Is the French economy becoming virtuous? With the public deficit falling below the 3% mark, it is tempting to think so… 2.6% for the full year 2017 and 2.1% for the last quarter of the year, so it is really very tempting.
But yet if we look at the figures and the consistency of public accounts with the acceleration in growth in 2017, our bubble bursts as the public deficit profile perfectly follows the trend in growth, which virtually doubled between 2016 and 2017, surging from 1.1% to 2%, so public finances naturally improved. We can see on the chart the strong consistency between the public deficit profile and the pace of real growth with a two-quarter lead. The deficit improves alongside economic growth but it is still difficult to stay on course when growth slows.
Economic policy measures only had a very limited impact. Spending rose 2.5% and spending excluding interest on debt increased 2.7%. These figures compare with nominal GDP growth of on average 2.8% in 2017. Efforts to cut back spending were very limited as spending edged down from 56.6% of GDP in 2016 to 56.4% in 2017. Meanwhile, revenues benefited from the economic improvement, rising 4% with compulsory levies also increasing, up from 44.6% of GDP in 2016 to 45.4% in 2017, a high in absolute terms since records began in 1959.
The question for 2018 will be the target for public deficit reduction at a time when growth is not accelerating. If we take on board French statistics body INSEE’s forecasts for 0.4% in the first two quarters of the year, growth in France will remain close to 2%. This is when we will observe the real effects of economic policy and the government’s determination to reduce imbalances, so 2018 is set to be an interesting year in this respect. Reduction in the public deficit will no longer be merely a direct and straightforward effect of the pick-up in growth.
The improvement in public finances must be a long-term initiative and requires more far-reaching budget decisions. In light of the Public Finance Planning Act in January, we may not necessarily witness a public finance revolution (see my recent column here). With growth systematically above potential growth, public finance balance would only be reached in 2022 according to the act. The government will have to be more convincing if it is to be deemed to be virtuous and make further efforts on spending.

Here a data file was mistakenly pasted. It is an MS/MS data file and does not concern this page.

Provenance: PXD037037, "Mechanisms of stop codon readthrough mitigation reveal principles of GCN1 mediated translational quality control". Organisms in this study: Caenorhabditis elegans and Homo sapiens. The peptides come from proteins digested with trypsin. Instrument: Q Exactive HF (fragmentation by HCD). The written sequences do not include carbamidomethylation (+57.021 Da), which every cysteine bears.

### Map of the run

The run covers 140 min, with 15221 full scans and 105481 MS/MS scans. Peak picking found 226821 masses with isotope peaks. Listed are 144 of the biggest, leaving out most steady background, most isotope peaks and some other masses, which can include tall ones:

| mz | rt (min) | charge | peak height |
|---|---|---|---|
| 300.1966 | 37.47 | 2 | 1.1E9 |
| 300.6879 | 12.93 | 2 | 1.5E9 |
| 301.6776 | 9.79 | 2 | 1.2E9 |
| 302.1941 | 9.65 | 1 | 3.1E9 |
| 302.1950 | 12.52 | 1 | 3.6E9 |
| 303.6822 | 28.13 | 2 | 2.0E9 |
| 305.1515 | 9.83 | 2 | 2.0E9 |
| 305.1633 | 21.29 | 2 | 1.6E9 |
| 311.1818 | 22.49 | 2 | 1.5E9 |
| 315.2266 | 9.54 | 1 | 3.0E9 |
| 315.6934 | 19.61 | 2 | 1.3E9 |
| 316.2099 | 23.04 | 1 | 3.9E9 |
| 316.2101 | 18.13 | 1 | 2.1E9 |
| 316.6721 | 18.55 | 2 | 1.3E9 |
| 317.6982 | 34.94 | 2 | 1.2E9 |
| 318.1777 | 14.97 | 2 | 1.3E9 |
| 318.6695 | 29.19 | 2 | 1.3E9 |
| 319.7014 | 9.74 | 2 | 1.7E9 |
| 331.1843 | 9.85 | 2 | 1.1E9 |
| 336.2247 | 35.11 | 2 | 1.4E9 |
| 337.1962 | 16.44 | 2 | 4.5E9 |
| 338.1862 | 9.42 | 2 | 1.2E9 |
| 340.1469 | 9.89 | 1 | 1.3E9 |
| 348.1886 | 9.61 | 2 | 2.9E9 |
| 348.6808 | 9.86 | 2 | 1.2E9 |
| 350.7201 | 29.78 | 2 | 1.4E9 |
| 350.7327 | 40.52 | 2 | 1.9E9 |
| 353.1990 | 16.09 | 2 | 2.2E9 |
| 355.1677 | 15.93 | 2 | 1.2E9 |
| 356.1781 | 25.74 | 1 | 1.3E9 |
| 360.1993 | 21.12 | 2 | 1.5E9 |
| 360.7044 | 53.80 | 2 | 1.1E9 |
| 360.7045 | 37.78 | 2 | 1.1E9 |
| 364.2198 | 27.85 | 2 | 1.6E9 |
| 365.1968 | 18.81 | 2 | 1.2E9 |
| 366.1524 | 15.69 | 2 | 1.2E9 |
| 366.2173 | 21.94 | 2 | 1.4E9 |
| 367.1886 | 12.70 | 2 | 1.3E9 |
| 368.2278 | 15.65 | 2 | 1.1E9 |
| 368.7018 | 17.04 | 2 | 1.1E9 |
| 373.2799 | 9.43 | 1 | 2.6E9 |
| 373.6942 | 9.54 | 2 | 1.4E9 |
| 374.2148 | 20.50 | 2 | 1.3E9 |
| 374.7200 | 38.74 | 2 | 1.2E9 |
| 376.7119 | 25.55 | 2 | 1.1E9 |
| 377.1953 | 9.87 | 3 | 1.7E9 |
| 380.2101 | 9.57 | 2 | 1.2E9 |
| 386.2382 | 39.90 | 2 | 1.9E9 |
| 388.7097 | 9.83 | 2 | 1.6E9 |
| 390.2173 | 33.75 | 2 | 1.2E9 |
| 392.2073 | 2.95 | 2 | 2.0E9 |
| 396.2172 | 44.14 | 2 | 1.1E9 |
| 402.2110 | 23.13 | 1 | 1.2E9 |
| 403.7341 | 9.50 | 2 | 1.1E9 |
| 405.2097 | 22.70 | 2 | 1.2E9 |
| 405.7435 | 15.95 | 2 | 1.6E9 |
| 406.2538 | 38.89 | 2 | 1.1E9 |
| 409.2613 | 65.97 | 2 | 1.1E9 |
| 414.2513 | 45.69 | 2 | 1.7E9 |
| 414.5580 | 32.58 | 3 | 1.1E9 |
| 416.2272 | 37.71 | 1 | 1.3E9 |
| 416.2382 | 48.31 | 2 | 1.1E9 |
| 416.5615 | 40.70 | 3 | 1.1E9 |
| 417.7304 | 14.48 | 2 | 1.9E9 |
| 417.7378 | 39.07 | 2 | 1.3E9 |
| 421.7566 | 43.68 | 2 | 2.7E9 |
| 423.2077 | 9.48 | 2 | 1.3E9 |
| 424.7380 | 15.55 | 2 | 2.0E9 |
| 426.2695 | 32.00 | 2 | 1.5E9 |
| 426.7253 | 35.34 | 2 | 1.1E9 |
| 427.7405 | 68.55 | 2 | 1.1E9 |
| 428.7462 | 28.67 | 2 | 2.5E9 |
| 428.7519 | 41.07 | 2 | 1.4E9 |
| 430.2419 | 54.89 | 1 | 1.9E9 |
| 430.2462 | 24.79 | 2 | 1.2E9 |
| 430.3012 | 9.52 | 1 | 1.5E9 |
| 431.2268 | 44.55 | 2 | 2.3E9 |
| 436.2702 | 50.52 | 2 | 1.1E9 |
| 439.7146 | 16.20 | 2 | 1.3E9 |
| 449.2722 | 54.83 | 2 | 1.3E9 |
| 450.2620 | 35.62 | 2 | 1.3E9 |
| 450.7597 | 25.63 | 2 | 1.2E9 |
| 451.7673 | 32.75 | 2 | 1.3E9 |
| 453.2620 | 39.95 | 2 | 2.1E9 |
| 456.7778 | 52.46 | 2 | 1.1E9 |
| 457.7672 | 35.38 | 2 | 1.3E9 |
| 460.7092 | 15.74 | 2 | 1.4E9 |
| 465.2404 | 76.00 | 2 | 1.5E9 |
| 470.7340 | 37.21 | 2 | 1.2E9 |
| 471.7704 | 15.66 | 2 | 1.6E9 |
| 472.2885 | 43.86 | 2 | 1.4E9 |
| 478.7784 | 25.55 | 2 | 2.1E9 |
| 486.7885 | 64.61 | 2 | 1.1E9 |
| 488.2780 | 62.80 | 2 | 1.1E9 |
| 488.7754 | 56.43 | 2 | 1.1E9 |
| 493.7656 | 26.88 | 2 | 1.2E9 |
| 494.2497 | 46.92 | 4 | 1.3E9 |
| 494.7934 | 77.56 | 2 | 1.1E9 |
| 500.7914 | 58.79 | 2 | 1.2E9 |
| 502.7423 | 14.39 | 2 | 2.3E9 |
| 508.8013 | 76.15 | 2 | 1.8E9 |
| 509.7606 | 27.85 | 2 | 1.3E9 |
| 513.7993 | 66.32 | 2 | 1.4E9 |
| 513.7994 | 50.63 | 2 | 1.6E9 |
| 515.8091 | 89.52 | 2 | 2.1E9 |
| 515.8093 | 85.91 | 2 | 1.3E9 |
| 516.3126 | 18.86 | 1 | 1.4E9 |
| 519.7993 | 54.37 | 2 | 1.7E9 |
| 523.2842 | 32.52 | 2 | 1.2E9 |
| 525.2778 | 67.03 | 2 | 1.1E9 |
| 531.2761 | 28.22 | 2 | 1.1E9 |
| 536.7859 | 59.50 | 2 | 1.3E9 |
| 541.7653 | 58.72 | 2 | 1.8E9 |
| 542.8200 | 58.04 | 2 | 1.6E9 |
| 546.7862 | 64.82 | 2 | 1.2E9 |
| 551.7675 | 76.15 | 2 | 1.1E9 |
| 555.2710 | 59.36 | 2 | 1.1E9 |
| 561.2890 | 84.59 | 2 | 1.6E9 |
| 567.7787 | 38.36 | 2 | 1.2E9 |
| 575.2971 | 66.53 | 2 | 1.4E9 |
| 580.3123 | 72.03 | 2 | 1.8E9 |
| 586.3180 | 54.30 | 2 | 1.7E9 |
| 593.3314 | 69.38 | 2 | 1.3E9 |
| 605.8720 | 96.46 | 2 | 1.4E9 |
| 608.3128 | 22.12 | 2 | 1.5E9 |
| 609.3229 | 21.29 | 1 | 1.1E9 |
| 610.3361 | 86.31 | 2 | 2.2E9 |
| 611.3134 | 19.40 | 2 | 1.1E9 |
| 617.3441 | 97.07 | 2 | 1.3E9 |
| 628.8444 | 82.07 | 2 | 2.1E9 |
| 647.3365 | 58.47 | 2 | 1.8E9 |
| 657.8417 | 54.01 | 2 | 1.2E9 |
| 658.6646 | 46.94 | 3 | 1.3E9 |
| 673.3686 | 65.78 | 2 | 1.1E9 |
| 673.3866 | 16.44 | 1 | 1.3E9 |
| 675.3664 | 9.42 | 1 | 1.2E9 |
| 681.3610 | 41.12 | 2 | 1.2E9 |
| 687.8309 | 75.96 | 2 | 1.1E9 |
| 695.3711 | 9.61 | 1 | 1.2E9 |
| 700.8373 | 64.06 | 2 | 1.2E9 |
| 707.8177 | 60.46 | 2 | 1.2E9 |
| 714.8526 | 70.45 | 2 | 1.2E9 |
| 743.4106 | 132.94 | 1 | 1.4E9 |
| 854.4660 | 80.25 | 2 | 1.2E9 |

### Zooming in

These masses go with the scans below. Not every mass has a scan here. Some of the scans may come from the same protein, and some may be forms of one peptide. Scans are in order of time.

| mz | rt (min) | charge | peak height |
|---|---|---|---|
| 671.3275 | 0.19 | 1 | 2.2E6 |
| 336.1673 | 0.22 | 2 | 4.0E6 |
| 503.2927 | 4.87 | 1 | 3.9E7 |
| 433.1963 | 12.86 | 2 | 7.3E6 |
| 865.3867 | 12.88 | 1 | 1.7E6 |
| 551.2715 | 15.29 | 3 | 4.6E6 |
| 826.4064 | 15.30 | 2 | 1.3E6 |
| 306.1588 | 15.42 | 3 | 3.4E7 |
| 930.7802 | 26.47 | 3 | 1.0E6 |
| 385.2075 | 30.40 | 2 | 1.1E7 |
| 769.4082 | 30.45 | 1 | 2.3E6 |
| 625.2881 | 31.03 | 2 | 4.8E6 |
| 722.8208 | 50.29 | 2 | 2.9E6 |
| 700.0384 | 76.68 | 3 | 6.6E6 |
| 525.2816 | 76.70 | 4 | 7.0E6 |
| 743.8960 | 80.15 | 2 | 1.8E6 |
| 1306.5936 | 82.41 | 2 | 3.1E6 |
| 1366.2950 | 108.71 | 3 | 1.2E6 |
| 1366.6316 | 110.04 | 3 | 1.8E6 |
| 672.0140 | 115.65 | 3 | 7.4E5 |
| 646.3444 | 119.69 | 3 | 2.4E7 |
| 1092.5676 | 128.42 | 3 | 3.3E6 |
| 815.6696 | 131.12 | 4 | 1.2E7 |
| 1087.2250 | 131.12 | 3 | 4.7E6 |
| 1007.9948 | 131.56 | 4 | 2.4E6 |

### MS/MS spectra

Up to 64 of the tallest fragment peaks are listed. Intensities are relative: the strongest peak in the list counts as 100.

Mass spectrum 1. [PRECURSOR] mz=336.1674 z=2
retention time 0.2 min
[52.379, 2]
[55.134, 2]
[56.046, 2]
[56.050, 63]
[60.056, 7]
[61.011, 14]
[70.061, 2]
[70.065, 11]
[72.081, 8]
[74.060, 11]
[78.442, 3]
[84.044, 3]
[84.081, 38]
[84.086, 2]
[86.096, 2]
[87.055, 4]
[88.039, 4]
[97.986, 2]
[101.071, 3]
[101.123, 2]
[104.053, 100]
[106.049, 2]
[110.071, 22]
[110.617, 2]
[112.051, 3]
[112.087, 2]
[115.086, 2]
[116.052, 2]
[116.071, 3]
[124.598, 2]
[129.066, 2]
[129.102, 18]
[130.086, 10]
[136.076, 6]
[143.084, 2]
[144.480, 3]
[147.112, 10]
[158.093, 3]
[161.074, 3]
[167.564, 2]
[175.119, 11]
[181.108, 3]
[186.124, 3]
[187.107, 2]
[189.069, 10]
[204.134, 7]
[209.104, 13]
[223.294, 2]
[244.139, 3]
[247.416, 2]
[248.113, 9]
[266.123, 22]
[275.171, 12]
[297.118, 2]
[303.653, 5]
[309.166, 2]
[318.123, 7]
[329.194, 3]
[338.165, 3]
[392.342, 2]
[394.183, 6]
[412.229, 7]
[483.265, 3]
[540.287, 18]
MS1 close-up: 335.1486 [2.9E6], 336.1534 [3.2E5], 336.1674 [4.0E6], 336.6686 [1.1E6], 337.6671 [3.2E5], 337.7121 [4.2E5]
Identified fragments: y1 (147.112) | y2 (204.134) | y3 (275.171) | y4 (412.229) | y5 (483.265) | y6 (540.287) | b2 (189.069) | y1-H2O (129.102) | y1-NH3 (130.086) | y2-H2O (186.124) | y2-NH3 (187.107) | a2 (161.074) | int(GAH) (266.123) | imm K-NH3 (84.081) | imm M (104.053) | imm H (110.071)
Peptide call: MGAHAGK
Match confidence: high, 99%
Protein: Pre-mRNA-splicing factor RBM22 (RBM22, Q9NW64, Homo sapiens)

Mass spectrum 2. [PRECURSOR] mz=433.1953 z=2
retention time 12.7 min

The publication of detailed growth figures for the fourth quarter helps fine-tune this economic forecast. We note that growth carry-over effects for 2018 at end-2017 stood at 0.9% i.e. if economic activity does not increase across each of the four quarters of 2018, average growth will come out at 0.9%. With growth of 0.42% for each quarter in 2018, average growth across the year will come to 2%. At the end of 2016, growth carry-over for 2017 was only 0.4%.
We also note that despite the improvement in non-financial corporate margins to 31.8% in the last quarter of 2017, figures have still not returned to the pre-2008 crisis range (margins fluctuated between 31.5% and 33.5% from 1986 to 2007, with some peaks at 34%). The current catch-up amounts to the lowest point in the previous range, and this is a source of concern as the cycle is already robust yet balance has not yet been recovered.
We can see on the chart that the effects of the financial crisis’ macroeconomic shock were borne by non-financial companies and that since then, they have seen a phase of slow adjustment, despite the French CICE tax credit system and the responsibility pact. We can see here that these two measures were merely aimed at correcting the impact of the 2008 shock.
Companies are often criticized for deriving the benefits of the CICE tax credit and the responsibility pact without investing or recruiting accordingly. But we can see on the chart that they have not yet recovered their pre-crisis balance on average.
I noted here that France displays a very specific feature in that staff wages increased during the crisis phase, unlike other developed countries.